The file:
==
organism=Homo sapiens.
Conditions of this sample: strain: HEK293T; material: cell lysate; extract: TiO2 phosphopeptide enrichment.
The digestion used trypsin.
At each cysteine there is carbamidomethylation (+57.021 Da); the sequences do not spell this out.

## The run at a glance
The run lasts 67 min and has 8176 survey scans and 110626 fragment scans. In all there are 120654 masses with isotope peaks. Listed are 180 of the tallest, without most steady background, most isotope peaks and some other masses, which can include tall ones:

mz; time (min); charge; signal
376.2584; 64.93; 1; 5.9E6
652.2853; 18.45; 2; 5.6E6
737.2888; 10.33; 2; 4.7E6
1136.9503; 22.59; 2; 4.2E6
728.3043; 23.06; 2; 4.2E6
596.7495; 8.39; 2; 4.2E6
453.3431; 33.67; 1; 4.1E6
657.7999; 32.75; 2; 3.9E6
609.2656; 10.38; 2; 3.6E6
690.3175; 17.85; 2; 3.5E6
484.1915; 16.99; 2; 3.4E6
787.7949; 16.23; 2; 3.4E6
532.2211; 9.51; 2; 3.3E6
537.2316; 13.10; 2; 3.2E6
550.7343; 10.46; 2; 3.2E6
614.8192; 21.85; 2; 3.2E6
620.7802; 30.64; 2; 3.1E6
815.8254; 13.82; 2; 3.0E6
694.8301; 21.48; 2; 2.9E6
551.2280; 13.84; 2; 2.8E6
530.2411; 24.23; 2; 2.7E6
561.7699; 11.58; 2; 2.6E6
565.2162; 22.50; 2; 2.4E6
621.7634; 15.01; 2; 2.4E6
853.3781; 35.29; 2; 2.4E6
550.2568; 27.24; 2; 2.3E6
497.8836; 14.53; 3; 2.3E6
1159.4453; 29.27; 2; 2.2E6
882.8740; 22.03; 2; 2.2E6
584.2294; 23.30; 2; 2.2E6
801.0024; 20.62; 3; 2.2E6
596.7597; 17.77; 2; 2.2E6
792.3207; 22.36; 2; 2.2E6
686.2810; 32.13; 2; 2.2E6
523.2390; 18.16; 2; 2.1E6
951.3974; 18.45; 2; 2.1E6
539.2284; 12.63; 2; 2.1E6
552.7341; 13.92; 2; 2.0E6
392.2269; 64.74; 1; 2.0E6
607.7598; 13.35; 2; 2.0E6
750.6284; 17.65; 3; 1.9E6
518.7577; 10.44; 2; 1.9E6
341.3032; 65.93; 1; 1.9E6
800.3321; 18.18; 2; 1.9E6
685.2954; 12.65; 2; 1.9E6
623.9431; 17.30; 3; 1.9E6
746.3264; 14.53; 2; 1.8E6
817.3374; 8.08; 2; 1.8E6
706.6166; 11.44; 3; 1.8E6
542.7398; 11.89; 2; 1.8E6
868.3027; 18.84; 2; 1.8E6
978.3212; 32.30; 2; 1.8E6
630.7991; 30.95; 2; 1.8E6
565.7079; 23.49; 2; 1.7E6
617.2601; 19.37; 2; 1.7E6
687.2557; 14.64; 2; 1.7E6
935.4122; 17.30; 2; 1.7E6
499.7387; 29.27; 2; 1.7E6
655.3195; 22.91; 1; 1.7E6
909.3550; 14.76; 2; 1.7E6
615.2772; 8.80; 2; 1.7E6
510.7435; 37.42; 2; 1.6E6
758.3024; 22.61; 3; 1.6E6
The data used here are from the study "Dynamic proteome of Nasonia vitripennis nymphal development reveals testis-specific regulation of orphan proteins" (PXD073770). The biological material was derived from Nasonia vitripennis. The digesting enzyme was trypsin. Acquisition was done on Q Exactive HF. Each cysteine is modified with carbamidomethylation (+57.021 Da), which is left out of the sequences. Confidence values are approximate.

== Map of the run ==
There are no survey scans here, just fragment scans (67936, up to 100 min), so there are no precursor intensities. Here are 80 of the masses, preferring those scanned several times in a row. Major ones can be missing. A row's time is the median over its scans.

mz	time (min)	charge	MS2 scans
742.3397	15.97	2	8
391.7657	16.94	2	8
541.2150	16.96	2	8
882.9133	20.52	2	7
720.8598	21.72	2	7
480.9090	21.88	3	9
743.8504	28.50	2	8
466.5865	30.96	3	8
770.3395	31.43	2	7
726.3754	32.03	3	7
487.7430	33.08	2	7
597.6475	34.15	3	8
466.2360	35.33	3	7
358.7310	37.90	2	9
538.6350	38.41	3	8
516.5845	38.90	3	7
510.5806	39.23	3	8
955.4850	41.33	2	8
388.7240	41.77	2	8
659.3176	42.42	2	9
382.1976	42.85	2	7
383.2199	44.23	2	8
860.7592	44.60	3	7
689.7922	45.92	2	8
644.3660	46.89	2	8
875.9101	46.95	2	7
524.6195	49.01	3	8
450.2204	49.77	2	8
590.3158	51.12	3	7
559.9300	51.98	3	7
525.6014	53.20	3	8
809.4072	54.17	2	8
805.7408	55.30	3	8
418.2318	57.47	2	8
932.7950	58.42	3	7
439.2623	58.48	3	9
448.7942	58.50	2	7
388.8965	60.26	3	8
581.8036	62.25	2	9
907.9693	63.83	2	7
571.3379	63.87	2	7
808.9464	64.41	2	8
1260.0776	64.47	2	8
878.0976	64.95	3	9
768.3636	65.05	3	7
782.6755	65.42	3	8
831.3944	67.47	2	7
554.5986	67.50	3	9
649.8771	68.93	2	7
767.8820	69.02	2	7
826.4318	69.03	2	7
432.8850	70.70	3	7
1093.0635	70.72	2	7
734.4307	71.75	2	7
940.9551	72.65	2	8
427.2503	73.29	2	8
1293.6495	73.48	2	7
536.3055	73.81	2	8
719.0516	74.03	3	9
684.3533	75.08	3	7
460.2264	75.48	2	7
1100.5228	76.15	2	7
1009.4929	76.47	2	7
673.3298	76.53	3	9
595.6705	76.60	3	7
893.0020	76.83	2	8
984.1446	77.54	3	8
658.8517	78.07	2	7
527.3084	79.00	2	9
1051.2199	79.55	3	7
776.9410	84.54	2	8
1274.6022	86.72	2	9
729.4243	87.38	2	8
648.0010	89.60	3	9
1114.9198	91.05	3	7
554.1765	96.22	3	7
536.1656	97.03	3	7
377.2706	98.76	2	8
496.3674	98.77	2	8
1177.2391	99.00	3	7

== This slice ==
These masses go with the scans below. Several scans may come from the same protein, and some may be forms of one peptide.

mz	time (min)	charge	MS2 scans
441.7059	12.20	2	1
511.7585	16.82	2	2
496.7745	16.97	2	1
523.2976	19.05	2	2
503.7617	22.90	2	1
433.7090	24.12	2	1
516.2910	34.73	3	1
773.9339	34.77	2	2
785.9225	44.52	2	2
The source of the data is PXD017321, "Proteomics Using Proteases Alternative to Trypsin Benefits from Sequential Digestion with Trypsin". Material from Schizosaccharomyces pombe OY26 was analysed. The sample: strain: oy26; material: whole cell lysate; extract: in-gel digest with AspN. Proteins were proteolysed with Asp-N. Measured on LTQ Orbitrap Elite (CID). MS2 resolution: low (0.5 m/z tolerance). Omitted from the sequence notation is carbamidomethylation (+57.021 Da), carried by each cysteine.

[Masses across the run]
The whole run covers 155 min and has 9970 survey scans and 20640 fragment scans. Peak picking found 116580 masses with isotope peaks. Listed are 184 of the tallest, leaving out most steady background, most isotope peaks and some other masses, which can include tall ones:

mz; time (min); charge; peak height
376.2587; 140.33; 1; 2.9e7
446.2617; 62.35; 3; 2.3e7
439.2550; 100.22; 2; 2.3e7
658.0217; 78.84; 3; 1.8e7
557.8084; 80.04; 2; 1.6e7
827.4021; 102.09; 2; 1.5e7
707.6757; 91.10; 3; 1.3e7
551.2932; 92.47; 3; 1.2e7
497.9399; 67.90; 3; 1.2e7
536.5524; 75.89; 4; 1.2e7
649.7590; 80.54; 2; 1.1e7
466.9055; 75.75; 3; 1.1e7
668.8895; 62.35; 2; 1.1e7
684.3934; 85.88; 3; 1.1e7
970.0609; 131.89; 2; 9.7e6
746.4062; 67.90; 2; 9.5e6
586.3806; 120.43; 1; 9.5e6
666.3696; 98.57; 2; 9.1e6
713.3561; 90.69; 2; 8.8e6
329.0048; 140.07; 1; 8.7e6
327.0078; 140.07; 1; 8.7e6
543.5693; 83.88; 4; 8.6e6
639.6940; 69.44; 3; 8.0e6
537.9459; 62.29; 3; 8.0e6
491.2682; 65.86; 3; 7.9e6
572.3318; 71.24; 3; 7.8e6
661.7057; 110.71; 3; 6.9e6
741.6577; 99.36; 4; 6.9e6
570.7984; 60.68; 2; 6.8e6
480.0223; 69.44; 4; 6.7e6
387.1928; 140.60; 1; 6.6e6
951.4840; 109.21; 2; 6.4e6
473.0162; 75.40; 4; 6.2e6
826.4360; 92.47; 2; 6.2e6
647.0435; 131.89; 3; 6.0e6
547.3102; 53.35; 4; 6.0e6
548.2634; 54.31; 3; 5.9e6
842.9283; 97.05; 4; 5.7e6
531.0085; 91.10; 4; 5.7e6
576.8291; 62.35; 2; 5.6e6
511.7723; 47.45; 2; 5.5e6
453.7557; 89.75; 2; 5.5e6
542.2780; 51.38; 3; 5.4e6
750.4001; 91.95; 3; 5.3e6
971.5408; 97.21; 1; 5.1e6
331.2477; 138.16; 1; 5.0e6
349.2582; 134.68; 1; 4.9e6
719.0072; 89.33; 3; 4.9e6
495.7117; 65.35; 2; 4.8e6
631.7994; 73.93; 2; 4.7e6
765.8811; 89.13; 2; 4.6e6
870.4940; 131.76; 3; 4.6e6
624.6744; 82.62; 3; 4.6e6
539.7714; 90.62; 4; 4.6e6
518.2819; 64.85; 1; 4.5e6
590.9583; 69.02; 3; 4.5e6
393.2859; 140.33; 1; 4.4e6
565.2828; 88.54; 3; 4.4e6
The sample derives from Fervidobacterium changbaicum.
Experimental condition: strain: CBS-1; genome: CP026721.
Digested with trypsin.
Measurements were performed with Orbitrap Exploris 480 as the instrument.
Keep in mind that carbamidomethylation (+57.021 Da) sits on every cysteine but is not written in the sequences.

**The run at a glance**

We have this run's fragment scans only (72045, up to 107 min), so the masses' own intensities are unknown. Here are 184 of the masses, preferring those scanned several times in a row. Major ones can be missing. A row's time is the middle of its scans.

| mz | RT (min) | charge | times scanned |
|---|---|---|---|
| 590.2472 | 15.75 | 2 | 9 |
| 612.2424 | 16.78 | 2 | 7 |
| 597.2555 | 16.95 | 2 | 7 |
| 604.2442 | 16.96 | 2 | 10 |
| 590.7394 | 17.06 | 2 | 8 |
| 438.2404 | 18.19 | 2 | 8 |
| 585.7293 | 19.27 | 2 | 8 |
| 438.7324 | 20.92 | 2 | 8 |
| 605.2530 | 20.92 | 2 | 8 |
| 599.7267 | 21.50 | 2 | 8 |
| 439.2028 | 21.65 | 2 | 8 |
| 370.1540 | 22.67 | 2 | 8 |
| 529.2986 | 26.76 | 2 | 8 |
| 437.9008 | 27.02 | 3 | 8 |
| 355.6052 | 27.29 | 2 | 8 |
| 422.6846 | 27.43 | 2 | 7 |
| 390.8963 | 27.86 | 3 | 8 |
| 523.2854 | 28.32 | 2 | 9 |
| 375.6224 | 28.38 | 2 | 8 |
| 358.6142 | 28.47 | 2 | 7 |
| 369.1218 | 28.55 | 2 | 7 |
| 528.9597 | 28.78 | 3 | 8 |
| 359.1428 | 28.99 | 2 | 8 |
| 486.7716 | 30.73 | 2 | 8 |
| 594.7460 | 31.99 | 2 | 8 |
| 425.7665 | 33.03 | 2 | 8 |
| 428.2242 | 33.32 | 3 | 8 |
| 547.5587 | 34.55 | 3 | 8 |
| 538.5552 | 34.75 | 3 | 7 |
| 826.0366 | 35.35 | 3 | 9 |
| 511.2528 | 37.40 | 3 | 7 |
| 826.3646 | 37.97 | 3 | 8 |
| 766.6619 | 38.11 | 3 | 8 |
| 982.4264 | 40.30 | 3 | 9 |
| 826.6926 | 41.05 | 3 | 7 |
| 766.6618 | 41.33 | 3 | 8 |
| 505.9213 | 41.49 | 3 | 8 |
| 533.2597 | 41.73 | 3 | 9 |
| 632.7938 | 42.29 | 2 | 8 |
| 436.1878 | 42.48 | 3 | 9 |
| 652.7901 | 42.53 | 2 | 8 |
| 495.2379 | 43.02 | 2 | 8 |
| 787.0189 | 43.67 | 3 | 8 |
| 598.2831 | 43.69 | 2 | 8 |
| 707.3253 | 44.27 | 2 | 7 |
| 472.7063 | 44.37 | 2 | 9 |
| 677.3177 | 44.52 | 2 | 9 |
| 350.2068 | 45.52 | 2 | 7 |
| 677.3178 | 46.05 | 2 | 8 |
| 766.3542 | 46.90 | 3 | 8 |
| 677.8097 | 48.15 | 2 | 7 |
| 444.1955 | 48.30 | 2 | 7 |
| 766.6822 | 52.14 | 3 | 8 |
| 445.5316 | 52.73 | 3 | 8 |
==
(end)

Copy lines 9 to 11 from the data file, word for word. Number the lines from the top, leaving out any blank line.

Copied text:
652.2853; 18.45; 2; 5.6E6
737.2888; 10.33; 2; 4.7E6
1136.9503; 22.59; 2; 4.2E6